The top Republican in the House Armed Services Committee (HASC) would object to any plan to use military dollars to fund construction on the southwest border.
Rep. Mac Thornberry, R-Texas, told reporters last week that defense funds, including military construction dollars, were needed to repair damage done during past years of tight budgets and underfunded programs.
“I am opposed to using defense dollars for anything else,” the congressman said during a wide-ranging discussion in the Rayburn House Office Building. “Border security is not a responsibility of the Department of Defense.”
Thornberry, an influential leader on the HASC, said border security was an important issue and that the Department of Homeland Security should be fully funded. But, he said it was also important that the government not take from other agencies to foot that bill.
According to reports from numerous media outlets, President Donald J. Trump has repeatedly considered declaring a national emergency amid a government stalemate over border funding that has led to a record 25-day-and-counting partial shutdown.
The Department of Defense is not directly impact by the shutdown. But declaring a national emergency would allow Trump to divert some defense dollars, including some earmarked for military construction, to the border.
Thornberry said he believes that would be a mistake. He said past defense cuts have created a greater need for construction dollars on military installations, citing outdating repair facilities and inhabitable barracks.
“As much as we’ve done the past two years, we have not made up for that deficit in military construction,” he said. “To take some of that money will be damaging.”
But he said he believed there was little Congress could do to block the use of those funds, short of passing a new law over the objections of the president.
“We ought to fund border security needs on their own and not be taking it from other accounts,” Thornberry added, expressing dismay over the current stalemate and the inability for the White House and Democrats to reach a compromise.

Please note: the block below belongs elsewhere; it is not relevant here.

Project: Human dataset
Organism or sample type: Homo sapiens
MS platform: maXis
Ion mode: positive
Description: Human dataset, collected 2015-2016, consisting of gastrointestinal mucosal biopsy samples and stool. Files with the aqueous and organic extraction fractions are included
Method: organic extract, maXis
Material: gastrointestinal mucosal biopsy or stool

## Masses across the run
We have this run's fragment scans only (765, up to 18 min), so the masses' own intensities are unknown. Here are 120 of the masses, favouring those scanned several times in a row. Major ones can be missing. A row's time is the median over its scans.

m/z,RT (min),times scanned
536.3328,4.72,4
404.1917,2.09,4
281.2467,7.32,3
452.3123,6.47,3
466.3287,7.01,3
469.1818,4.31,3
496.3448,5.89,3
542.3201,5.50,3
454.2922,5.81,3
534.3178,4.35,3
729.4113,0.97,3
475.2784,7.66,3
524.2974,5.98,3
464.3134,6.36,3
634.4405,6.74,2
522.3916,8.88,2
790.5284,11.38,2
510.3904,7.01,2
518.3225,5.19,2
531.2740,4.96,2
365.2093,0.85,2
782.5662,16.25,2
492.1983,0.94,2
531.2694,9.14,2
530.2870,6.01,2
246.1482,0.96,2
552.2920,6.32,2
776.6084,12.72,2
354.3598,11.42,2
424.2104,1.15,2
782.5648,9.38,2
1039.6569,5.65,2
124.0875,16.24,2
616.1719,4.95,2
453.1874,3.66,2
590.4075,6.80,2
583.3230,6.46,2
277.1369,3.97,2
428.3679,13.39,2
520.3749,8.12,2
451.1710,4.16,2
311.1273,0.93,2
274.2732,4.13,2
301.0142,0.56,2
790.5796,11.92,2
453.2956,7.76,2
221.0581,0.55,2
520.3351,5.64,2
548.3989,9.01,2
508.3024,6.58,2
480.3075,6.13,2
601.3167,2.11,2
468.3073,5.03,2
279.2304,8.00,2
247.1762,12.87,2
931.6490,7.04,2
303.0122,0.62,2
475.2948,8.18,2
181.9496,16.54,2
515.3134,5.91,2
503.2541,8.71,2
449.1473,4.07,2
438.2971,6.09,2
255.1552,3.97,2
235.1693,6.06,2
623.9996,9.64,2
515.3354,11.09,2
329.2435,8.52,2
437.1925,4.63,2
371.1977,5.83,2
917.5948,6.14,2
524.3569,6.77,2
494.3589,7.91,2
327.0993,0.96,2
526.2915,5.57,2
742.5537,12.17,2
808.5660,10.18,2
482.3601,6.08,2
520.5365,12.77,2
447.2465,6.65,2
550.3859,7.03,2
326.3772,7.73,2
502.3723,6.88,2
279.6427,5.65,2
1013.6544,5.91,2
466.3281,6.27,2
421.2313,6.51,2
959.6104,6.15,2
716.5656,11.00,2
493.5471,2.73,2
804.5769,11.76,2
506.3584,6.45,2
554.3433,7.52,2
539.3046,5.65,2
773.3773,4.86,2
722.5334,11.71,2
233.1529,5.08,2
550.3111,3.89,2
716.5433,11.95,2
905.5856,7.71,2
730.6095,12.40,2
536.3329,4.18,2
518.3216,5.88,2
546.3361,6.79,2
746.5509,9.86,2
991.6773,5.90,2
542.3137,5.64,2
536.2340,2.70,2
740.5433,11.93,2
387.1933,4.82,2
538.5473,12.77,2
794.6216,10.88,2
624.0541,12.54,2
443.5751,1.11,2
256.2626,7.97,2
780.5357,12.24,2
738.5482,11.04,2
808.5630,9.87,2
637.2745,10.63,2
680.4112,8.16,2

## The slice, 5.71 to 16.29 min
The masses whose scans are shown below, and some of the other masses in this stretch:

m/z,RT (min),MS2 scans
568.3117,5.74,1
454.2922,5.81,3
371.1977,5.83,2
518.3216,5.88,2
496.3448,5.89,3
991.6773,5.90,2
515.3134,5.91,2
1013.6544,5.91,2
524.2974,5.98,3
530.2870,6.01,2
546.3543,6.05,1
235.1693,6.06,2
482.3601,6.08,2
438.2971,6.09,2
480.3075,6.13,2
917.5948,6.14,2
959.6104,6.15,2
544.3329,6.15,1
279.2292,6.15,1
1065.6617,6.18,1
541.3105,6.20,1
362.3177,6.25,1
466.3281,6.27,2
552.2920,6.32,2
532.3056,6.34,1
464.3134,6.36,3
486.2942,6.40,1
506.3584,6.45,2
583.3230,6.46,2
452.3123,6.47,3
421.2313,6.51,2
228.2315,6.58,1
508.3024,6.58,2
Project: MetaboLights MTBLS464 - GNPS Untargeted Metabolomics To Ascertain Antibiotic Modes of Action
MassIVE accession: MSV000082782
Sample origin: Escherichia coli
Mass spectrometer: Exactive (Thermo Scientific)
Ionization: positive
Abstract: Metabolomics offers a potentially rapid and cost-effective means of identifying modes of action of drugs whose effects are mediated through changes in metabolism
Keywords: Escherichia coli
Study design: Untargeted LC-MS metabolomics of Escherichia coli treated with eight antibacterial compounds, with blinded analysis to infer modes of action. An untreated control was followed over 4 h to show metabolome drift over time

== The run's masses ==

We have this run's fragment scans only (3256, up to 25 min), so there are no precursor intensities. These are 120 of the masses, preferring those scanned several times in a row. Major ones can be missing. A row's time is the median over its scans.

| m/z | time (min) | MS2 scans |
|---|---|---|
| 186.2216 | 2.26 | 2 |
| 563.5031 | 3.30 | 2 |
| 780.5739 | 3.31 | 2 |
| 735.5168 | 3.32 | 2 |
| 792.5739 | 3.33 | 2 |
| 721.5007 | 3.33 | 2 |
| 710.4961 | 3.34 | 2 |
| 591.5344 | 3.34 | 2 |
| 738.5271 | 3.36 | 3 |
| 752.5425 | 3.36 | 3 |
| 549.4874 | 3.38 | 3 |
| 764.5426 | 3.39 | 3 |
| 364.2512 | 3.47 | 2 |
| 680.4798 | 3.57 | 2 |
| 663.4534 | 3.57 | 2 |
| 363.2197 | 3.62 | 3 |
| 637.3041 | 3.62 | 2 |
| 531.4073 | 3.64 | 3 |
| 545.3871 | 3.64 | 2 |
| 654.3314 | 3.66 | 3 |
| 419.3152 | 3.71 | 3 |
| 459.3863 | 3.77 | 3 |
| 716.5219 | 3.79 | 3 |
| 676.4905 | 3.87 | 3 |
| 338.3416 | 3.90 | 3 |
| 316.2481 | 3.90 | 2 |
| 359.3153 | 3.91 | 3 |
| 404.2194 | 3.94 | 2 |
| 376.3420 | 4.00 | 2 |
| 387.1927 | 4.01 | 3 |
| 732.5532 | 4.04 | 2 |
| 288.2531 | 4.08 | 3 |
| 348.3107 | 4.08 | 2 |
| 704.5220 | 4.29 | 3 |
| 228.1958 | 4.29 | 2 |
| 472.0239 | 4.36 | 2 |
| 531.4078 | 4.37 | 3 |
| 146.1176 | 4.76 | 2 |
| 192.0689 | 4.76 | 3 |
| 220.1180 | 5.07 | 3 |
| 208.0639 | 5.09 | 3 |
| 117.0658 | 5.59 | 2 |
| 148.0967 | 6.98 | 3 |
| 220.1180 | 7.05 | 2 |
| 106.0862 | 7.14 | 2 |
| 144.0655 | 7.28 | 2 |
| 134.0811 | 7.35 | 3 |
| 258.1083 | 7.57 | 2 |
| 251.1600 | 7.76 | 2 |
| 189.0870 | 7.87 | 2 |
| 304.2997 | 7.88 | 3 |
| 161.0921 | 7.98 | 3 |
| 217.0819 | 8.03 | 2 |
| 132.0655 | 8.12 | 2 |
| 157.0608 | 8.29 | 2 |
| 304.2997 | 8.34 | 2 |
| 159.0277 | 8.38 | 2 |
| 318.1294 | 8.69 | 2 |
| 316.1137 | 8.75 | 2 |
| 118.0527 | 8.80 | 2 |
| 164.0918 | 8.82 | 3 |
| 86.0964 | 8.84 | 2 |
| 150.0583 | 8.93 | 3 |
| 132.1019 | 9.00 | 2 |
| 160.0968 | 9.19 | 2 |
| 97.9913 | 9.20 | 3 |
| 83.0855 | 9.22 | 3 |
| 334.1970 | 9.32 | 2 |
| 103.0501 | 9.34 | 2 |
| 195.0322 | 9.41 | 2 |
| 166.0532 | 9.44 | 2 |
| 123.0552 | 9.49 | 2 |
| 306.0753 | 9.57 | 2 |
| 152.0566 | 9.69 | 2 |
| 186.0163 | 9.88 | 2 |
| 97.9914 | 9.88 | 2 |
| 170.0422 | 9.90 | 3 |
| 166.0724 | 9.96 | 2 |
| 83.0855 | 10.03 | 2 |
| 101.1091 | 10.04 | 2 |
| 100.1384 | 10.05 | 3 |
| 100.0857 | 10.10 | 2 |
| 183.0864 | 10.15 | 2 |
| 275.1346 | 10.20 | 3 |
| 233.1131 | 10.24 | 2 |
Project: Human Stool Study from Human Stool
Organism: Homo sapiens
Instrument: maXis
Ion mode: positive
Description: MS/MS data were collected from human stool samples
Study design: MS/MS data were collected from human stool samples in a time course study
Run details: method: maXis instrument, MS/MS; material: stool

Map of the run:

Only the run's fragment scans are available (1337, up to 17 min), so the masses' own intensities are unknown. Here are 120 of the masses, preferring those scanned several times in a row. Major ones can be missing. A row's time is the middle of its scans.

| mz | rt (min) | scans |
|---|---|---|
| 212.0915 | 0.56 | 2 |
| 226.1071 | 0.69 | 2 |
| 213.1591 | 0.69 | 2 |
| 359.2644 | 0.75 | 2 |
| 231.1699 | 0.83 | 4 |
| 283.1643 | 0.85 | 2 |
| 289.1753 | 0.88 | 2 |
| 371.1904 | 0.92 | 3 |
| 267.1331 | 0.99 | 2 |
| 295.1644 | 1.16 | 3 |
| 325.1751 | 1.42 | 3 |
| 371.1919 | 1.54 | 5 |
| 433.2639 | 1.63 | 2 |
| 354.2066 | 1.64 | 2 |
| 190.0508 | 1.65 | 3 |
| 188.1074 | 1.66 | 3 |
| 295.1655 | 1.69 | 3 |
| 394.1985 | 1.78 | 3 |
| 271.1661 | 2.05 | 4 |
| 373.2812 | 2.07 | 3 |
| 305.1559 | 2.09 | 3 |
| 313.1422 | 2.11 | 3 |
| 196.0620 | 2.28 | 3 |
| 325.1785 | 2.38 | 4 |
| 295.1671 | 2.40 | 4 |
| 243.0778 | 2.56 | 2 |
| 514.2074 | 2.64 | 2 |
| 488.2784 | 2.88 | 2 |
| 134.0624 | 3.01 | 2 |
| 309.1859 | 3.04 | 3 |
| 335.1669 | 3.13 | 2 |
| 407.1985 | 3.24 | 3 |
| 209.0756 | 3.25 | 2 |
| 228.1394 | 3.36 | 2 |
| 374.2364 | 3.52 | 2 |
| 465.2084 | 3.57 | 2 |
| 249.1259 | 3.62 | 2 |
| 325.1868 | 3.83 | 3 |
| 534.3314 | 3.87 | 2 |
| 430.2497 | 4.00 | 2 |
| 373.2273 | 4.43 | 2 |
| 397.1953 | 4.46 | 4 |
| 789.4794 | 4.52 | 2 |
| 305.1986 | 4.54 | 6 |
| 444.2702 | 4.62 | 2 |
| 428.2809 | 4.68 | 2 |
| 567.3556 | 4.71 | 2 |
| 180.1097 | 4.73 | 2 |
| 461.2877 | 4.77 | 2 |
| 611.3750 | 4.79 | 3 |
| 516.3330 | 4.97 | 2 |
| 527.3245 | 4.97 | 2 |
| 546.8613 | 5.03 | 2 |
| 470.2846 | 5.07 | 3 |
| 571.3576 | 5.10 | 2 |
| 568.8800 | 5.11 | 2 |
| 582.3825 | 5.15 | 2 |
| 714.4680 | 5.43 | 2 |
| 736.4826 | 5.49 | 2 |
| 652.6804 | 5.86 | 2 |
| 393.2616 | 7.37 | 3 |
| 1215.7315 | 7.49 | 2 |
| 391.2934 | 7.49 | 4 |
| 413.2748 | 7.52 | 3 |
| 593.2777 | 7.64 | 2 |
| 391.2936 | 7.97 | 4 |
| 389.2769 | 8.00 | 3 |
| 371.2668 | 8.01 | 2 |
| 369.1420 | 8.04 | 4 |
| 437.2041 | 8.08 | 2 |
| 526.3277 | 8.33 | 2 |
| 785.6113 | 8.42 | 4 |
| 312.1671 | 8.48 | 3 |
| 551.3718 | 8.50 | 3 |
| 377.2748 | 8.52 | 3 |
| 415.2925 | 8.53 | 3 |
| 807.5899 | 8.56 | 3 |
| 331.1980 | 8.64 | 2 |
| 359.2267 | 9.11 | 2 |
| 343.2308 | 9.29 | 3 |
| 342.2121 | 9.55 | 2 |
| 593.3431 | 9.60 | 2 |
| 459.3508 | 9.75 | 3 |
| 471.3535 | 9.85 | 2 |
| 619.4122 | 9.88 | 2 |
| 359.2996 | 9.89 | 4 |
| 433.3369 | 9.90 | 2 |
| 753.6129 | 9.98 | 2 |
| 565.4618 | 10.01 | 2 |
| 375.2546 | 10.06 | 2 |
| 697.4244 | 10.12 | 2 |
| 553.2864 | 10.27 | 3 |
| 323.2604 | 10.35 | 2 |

“I hope that this government funding issue gets resolved quickly,” he said. “There’s no reason it shouldn’t.”
“Unfortunately it’s become a political issue, a moral issue for some,” Thornberry added on the proposal to expand walls on the southern border. “That has, at least so far, prevented a resolution.”
Thornberry also previewed the new congressional session, which comes after Democrats took control of the House following midterm elections.
Rep. Adam Smith, D-Wash., will be the chairman of the HASC and Thornberry will be ranking member — a change from past years in which those roles were reversed.
“Adam and I have had a very good working relationship over the past four years,” Thornberry said. “And I have every expectation that he will be a good and fair chairman and will continue the bipartisan approach, the bipartisan spirit with which our committee has operated.”
The congressman said the HASC has an obligation to ensure troops have all that they need for the mission they are given and warned that Congress must continue to make up for past budget cuts.
“Our peer competitors are not slowing up and the security challenges are, if anything, more complex than they’ve ever been,” he said. “We can’t slip backwards.”